The Senators opened training camp on Sunday. Yashin, who spent Saturday watching tennis at the U.S. Open in New York, had a flight booked for Switzerland, where he planned to train with a Swiss club team.
NCAA Drug Case
Pearl Drops A Dime
Basketball coach Bruce Pearl hasn't lost many games in his seven seasons at the University of Southern Indiana. He's 180-36. But Pearl, who was an assistant at Iowa before he turned the Screaming Eagles into perennial contenders for the Division II tide, has lost a couple of prospects in unusual ways. Last week he triggered a police raid on the Evansville apartment of two of his Eagles—one of whom, 6'6" forward Demetrius Drew, was caught in the bathroom, where he allegedly tried to flush so much marijuana down the toilet that the toilet backed up. Drew, who was unavailable for comment, faces a felony charge of marijuana possession and has a court date set for Thursday.
Why would Pearl sic the law on someone he expected to be, in his own words, "the second-best player on the team"? The answer, he says, is that he didn't mean to do it.
Early last week a Southern Indiana player who was one of Drew's roommates informed the coach that someone in their suite—"not Demetrius," he told Pearl—was doing drugs. "To protect my players, I asked the authorities to correct the situation. I didn't call security on one of my players," says Pearl, adding, "I didn't feel like a snitch."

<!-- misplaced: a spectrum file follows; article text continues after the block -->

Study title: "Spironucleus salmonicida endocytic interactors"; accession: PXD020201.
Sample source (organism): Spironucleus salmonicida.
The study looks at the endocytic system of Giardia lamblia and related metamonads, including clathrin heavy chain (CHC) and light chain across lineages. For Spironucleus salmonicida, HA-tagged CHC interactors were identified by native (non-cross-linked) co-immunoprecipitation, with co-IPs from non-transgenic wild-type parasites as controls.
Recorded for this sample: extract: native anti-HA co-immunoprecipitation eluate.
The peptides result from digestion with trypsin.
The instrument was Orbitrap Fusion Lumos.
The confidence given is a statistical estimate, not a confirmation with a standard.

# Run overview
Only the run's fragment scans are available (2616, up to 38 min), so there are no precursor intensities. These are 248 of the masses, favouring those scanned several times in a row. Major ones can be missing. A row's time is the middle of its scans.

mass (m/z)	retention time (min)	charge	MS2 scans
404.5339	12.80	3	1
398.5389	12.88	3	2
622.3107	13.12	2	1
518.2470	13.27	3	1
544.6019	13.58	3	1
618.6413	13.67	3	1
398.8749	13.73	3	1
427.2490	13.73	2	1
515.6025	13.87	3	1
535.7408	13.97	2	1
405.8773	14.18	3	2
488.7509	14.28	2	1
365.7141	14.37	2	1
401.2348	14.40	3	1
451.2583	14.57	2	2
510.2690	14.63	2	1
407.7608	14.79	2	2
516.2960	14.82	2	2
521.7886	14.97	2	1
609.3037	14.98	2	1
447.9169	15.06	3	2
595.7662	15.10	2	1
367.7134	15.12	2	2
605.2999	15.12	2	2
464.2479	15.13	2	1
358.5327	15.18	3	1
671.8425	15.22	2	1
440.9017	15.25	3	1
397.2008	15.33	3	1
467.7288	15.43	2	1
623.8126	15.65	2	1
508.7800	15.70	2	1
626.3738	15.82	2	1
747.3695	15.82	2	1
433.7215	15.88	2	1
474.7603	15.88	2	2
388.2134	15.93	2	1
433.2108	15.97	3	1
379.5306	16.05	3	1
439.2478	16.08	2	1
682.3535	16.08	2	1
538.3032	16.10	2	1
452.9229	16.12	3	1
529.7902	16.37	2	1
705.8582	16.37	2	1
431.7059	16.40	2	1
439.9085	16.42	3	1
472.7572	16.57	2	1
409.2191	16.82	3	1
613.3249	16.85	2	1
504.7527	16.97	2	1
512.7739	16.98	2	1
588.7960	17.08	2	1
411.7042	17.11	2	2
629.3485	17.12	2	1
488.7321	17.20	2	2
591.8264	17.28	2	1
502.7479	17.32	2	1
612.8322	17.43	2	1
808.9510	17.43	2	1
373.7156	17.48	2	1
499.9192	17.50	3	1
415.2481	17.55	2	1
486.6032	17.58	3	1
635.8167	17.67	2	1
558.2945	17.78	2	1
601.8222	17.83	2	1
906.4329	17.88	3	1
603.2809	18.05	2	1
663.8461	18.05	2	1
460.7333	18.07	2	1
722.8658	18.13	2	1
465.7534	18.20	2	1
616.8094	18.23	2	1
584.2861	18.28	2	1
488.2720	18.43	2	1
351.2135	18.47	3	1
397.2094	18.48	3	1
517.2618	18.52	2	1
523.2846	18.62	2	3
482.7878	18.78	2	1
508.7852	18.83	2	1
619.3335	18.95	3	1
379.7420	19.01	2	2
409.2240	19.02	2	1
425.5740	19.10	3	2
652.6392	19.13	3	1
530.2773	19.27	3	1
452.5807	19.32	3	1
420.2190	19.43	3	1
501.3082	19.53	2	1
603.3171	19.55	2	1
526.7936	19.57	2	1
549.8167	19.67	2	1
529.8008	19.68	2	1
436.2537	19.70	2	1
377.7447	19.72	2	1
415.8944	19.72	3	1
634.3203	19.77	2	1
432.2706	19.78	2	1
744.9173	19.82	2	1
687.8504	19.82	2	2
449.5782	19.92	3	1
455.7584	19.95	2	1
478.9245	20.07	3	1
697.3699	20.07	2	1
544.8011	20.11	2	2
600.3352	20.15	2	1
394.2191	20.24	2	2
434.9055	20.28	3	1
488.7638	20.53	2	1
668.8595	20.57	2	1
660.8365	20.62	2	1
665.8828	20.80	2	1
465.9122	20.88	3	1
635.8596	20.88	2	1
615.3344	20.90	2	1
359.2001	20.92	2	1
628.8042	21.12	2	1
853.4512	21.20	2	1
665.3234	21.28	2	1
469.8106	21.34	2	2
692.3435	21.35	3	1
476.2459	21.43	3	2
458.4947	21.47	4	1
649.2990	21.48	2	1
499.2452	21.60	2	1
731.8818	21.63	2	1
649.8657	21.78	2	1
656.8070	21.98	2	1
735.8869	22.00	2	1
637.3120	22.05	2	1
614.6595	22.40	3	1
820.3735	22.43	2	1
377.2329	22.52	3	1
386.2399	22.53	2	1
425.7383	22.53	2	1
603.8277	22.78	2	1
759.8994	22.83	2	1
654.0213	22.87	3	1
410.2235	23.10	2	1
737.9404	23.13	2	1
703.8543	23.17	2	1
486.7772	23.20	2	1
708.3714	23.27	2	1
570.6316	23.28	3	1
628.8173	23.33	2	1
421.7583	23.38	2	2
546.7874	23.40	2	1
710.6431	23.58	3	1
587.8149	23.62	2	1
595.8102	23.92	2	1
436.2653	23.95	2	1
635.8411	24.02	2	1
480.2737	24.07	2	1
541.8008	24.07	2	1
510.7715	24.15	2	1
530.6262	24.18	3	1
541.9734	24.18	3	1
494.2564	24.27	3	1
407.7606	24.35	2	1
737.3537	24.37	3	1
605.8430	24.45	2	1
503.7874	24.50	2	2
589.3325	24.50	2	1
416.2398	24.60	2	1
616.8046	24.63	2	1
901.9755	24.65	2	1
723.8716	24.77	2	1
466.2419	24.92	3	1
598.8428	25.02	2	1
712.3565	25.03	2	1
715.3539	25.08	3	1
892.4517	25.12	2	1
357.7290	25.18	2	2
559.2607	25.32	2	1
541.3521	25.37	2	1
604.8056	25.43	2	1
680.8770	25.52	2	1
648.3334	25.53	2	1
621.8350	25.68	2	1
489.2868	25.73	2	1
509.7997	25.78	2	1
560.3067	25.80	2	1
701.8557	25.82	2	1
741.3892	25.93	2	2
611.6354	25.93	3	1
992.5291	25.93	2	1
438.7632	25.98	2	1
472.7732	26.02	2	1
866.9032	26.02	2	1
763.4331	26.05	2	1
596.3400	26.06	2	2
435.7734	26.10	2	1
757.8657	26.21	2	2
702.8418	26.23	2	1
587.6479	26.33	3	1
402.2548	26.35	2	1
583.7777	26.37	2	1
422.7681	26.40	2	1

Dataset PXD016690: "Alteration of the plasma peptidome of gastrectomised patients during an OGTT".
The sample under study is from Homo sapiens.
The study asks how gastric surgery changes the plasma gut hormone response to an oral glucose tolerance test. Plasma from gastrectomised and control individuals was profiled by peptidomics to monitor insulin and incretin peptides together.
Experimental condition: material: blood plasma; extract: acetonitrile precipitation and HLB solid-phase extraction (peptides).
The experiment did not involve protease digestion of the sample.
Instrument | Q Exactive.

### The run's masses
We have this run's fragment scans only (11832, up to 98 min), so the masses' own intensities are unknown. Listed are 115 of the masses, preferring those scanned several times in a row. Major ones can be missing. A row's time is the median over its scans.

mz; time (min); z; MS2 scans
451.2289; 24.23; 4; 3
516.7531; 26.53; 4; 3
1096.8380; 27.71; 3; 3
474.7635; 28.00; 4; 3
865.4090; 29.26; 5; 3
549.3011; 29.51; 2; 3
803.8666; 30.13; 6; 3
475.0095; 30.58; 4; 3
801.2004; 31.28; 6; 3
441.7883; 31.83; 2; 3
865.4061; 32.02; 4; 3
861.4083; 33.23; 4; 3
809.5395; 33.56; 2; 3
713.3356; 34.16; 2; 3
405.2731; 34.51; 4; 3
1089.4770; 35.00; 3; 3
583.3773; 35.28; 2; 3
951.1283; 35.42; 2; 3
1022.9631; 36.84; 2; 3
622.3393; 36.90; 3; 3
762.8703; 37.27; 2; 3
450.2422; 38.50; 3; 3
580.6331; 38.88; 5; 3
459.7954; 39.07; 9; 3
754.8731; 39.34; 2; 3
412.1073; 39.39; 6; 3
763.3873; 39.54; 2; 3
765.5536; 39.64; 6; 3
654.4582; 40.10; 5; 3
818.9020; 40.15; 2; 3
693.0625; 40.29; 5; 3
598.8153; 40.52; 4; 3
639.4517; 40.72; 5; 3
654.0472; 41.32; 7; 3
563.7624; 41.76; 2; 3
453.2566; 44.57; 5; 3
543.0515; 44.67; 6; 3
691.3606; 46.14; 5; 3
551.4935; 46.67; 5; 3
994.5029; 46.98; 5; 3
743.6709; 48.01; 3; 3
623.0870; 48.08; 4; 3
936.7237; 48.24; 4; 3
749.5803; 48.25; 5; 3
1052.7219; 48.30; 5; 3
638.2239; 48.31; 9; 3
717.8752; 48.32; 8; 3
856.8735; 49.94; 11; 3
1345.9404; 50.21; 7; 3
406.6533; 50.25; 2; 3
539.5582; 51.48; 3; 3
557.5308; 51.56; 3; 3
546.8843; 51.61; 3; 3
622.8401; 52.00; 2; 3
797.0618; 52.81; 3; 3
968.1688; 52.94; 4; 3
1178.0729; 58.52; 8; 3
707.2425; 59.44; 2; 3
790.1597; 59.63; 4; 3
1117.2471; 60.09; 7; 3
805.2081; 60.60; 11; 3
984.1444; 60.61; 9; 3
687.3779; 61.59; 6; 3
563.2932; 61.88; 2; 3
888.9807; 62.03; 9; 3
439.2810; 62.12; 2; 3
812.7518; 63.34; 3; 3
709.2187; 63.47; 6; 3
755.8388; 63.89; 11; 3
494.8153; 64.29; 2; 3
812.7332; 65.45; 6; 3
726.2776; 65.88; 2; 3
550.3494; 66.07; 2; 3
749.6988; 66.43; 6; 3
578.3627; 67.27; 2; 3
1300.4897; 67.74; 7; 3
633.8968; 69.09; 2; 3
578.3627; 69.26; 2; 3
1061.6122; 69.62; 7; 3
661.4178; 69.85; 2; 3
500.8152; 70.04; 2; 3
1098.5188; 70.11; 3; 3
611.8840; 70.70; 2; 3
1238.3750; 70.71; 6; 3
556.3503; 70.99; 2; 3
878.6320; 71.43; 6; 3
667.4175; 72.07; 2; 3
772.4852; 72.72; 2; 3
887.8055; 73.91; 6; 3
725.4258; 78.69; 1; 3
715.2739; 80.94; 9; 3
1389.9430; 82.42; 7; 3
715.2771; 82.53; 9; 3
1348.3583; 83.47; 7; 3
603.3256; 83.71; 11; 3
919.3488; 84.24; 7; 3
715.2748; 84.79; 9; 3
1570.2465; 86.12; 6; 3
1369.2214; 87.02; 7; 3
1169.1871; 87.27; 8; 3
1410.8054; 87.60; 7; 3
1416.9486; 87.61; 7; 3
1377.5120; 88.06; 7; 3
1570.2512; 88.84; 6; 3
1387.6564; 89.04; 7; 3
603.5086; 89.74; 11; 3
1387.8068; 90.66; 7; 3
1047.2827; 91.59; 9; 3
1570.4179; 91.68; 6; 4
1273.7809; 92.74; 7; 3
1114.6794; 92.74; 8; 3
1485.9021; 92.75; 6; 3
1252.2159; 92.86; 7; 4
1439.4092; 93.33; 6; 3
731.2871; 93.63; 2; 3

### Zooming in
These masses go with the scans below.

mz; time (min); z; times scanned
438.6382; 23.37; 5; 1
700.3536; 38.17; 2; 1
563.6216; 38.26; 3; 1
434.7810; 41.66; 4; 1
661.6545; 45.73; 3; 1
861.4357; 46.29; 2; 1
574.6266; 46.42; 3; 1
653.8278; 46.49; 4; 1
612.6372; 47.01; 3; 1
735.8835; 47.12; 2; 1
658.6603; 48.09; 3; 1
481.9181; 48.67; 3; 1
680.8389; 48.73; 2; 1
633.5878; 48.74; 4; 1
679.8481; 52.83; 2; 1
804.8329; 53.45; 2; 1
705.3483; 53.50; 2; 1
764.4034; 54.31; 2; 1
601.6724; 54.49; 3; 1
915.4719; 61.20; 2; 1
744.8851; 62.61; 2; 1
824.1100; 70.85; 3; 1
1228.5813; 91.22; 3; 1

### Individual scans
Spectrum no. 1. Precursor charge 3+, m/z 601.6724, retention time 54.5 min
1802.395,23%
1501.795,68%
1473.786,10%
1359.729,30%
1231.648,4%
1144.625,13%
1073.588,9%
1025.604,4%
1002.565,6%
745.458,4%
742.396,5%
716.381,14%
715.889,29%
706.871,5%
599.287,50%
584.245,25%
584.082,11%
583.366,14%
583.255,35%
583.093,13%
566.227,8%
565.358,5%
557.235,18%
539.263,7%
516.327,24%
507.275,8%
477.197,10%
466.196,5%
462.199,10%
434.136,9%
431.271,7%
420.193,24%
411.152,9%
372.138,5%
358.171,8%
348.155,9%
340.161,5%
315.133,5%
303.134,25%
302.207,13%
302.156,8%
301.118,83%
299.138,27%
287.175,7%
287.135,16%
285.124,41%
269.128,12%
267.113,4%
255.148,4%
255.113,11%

Pearl, 38, has been called a snitch before. He was at Iowa in 1988 when, in a desperate attempt to firm up an oral commitment from high school standout Deon Thomas, he taped a phone conversation in which Thomas claimed Illinois had offered him $80,000 and a Chevy Blazer to play in Urbana-Champaign. Pearl handed the tape over to the NCAA. The investigation that followed led to sanctions against Illinois for violations unrelated to the Thomas case, but the Illini got their man anyway—and Pearl got the Linda Tripp treatment. Condemned by everyone from Illinois fans to Dick Vitale, he left Iowa and was out of coaching until Southern Indiana made him an offer in '92.
With or without Drew, Pearl says he's looking forward to starting the season and taking a shot at a record that might last well into the next millennium. If Southern Indiana can start the year 20-0, Pearl will reach 200 victories in fewer games than any other coach in college basketball history.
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